Owning and running a business is hard. Making enough money to keep your business and yourself afloat is even harder. Here are some tips to increase your profit margin and make your business more profitable.
You put in the long hours and pour all your energy into your business, but barely make enough money to cover your expenses – the juice just isn’t worth the squeeze… This is something many entrepreneurs battle with, particularly during the early stages of their start-up, and why many give up and return to formal employment.
But you can turn things around – and one of the ways to do that is to increase your profit margin!
What is the difference between revenue and profit?
First things first – you need to differentiate your profit from the revenue your business is generating. Both refer to money your business earns, but there is a big difference between them:
- Revenue (also known as turnover or income): The money you receive for selling your products or services.
- Gross profit: The difference between the selling price of your products and what it costs you to make or buy these products.
- Net profit: What’s left over after you’ve calculated all your sales and deducted the cost of making or buying the products as well as all your taxes and business expenses.
FYI, it is possible for your business to bring in revenue, but still operate at a loss, meaning you are not making any profit.
What is profit margin?
Profit margin refers to how much of each sale you make is profit. It is usually expressed as a percentage and gives you a good idea of how your business is performing – the bigger the percentage, the more profit you make, the stronger your business, the more money you get to take home.
To work out the profit margin divide your gross profit by your total revenue, and to make it a percentage, multiply the result by 100. E.g. R150 (profit) ÷ R500 (revenue) = 0.3 x 100 = 30% (gross profit margin)
How do you increase profit margin?
1. Simplify your business
Eliminate products or services that customers just aren’t buying and focus on the most popular ones that are bringing in the most money. The less popular products or services could be eating into your profits; if that’s the case they need to go. If you find yourself with loads of dead stock (i.e. products your customers aren’t buying), find out from your supplier if you can return it. If not, try to create some interest in the products by running exciting promotions, clearance sales or add them to value bundles.
2. Work faster
The quicker you finish a job, get a product to market, etc. the more you can achieve in a year. If possible, find ways to turn things around and get them to your customers quicker – it also means you will be paid sooner, bringing much-needed cash into your business. But that doesn’t mean you should cut corners! Always make sure you follow the correct procedure so that the quality of the product or service remains top notch.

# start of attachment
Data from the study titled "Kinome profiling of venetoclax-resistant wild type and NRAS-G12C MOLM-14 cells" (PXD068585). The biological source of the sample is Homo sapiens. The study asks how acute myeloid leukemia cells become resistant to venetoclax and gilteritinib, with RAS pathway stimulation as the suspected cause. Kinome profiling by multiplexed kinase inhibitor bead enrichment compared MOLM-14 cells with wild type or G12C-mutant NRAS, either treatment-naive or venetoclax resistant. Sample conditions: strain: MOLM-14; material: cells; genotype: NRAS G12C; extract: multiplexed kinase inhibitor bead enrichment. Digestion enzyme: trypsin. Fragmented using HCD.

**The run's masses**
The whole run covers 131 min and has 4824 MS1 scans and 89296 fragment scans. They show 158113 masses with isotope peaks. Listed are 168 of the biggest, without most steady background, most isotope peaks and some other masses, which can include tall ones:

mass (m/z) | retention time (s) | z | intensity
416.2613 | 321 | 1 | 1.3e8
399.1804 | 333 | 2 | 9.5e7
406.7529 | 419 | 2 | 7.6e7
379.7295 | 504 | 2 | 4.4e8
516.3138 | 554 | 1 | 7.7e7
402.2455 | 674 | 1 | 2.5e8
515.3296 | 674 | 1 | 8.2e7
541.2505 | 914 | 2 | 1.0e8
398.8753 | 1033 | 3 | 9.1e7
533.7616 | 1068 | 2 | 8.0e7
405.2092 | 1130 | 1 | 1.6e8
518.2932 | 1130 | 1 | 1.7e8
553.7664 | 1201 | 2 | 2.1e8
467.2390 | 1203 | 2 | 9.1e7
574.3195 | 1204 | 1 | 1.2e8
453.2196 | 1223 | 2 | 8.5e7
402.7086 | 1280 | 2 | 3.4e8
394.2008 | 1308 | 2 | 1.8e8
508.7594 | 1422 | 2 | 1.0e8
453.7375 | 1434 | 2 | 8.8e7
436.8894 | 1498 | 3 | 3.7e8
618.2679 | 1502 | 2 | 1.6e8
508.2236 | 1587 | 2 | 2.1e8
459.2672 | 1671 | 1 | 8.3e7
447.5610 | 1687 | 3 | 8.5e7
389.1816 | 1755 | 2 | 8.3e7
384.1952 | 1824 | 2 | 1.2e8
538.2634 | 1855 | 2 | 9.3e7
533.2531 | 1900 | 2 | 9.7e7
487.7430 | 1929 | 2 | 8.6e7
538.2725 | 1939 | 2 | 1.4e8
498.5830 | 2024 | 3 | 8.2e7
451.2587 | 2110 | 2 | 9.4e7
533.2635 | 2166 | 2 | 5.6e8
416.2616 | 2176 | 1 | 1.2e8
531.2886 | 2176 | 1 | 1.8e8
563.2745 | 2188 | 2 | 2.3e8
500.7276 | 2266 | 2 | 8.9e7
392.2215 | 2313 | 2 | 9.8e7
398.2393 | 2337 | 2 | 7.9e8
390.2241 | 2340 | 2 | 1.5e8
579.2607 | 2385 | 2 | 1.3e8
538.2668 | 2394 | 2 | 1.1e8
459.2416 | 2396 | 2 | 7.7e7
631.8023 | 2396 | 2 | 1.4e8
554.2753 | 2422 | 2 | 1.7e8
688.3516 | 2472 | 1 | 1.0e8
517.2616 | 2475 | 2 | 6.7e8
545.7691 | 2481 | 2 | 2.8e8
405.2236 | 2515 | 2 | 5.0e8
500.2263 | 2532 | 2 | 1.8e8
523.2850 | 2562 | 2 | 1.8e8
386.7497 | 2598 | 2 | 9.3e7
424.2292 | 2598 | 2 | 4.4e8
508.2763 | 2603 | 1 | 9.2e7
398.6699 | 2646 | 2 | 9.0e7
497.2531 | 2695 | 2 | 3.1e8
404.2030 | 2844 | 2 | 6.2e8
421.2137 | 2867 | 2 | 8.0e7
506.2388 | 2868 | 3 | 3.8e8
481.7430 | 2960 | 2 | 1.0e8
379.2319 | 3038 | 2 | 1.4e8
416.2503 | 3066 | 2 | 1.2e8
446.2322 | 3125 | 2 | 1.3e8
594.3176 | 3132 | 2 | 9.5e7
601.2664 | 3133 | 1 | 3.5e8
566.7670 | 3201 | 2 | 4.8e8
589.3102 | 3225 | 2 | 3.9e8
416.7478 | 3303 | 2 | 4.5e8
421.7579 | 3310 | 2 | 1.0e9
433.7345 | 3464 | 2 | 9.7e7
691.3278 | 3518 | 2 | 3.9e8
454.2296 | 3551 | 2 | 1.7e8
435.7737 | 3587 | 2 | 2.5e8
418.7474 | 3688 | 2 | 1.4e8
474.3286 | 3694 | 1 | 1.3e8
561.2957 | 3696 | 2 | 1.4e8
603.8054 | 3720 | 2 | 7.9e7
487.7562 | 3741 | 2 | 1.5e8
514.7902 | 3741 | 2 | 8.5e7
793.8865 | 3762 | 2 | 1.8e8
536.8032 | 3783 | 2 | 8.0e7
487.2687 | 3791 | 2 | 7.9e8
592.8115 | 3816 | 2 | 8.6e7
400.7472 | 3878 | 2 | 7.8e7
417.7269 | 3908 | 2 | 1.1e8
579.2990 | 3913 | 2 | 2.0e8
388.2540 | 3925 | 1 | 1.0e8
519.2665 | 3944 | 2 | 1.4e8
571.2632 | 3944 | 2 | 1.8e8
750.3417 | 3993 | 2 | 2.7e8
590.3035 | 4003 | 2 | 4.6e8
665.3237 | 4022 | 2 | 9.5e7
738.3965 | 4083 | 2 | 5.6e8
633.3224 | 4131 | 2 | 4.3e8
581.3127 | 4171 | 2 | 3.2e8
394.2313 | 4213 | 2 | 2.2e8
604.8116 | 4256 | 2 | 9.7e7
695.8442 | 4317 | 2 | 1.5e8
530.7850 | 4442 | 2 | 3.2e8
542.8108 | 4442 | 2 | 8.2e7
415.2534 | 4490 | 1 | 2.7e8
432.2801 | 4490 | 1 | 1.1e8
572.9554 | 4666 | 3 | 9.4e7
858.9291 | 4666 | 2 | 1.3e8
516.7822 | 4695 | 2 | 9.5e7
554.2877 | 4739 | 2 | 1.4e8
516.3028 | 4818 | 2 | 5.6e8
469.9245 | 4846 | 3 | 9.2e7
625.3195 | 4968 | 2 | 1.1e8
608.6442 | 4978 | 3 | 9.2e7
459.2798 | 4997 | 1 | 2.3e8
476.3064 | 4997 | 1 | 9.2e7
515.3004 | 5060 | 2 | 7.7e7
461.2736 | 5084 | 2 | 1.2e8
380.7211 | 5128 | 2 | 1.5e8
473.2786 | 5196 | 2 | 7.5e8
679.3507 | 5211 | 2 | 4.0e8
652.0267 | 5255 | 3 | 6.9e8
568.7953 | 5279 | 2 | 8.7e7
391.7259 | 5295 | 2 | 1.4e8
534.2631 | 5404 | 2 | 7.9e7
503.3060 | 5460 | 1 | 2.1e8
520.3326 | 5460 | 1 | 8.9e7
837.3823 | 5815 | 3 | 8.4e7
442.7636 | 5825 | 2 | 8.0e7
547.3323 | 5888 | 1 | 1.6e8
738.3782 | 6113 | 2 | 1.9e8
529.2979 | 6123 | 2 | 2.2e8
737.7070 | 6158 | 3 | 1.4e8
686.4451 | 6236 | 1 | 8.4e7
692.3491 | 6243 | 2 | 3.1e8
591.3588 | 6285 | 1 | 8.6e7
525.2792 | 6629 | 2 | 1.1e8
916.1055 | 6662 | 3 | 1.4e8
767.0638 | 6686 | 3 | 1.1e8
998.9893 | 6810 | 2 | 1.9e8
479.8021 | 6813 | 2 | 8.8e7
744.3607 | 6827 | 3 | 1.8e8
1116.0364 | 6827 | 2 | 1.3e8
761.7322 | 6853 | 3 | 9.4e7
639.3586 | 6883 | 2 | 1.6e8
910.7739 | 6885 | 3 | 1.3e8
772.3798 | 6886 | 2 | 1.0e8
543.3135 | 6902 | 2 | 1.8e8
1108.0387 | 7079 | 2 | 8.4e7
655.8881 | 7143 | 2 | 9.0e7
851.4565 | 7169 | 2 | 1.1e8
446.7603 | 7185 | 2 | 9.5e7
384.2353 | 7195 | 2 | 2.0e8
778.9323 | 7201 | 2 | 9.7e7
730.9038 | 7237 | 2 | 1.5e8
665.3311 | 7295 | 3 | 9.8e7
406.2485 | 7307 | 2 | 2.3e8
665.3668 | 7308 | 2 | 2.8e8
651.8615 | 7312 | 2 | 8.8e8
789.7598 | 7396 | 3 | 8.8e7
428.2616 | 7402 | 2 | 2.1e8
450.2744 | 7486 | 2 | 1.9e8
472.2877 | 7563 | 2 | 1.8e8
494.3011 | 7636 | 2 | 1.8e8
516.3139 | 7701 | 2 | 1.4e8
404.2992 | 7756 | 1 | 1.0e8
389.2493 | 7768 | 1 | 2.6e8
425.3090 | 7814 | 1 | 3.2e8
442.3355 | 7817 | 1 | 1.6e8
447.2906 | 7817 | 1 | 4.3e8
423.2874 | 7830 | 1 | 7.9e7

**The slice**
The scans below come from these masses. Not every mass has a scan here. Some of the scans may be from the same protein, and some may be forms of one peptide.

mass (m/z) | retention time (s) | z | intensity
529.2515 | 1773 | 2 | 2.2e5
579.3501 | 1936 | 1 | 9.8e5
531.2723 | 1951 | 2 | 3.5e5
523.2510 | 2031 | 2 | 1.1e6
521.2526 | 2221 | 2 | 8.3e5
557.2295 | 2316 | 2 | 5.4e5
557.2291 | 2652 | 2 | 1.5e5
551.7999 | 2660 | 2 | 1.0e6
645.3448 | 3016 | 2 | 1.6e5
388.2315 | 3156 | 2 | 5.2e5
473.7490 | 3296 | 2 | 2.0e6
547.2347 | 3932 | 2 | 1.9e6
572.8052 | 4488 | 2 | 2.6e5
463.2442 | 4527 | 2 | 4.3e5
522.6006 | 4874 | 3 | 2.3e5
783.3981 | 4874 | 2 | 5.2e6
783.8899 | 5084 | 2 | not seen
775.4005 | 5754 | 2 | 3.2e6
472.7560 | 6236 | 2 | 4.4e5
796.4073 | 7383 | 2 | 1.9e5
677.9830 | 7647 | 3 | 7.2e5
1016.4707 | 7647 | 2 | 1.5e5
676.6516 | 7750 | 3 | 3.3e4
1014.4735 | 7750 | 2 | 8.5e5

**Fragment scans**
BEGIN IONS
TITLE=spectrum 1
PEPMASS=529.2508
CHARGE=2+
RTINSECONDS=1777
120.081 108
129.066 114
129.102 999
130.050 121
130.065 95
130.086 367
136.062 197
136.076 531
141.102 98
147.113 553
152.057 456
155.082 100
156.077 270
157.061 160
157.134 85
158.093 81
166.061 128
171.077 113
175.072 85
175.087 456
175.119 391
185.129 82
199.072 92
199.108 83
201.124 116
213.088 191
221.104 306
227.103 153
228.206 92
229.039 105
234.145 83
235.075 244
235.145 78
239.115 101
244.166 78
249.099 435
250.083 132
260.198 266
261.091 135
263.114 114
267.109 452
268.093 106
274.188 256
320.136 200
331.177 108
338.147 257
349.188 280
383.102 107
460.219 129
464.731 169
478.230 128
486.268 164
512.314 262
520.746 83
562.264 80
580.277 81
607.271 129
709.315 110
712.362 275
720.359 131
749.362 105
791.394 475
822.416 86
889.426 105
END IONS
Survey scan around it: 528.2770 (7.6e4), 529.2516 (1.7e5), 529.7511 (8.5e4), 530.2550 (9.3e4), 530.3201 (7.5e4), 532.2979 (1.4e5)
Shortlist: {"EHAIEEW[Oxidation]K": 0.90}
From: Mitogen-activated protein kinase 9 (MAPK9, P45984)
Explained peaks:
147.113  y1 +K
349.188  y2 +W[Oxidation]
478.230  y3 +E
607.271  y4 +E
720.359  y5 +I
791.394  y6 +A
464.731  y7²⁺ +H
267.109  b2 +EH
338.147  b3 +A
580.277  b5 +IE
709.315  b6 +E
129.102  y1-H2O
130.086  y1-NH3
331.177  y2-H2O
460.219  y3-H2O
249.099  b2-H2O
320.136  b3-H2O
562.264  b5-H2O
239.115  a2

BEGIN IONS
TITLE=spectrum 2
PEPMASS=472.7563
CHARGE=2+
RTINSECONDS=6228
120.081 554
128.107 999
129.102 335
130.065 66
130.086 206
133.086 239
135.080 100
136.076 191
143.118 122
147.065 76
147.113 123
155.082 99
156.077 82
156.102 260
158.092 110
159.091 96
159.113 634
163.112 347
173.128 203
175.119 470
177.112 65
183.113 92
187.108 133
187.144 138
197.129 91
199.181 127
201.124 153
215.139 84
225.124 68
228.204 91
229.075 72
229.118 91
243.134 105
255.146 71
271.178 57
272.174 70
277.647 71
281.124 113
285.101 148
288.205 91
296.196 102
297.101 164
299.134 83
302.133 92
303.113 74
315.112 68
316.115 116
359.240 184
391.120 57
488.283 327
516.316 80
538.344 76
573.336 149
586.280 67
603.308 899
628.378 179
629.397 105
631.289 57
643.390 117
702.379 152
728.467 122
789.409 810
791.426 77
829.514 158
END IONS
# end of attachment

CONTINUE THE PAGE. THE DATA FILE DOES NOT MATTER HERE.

3. Increase your price
Be careful if you are doing this – you shouldn’t just raise your prices because you feel like it. You need to make sure your customers are loyal and will accept the increase because they feel they are receiving value for their money. Perhaps think about how to improve the perception of your brand and the value you offer to customers so that they don’t feel like they’re being ripped off and look elsewhere.
4. Cut costs
Take a close look at your operations and try to identify where things could be done simpler, cheaper or with fewer staff, but without affecting the quality of the product or service you are providing. Start by comparing prices or renegotiating contracts with suppliers. For example, call around to different insurance companies to see whether you can secure a more competitive premium. You could do the same for delivery services, office supplies and security. You might want to review your employees’ responsibilities and performance too. Staff costs are usually the highest, so having the wrong people in the wrong jobs is a no-no. But be careful of letting go of too many employees as it could leave you with too few hands to get the work done.
5. Ask for discounts
Speak to your suppliers about buying in bulk or paying upfront to secure a better price. There might also be loyalty programmes in place that you can sign up for to enjoy discounts – it’s always worth asking!
6. Tap into seasonal trends
‘Tis the season not only to be jolly, but also for carefree spending. Consumers often have some extra cash around this time of year and they’re more willing to spend it! It’s a good time to run special offers or seasonal promotions to increase your sales and raise awareness of your product or service. You should also consider giving your customers gift ideas based on your offering, creating gift bundles or letting them buy gift cards for their loved ones.
7. Bank smartly
Using your TymeBank EveryDay Business account benefits will help you reduce costs and let your money grow.
When you open a TymeBank EveryDay Business account online you won’t pay a monthly fee just to have an account with us, you only pay for what you use. You also aren’t charged for EFTs, debit orders, debit card and online purchases, and your first till point deposit for the month.
Sounds too good to be true? Well have a look at our EveryDay Business account fees and charges and see for yourself.
You can also leave your money in our GoalSave savings tool to earn interest that goes towards boosting your business in future. The longer you leave your money, the more interest you earn!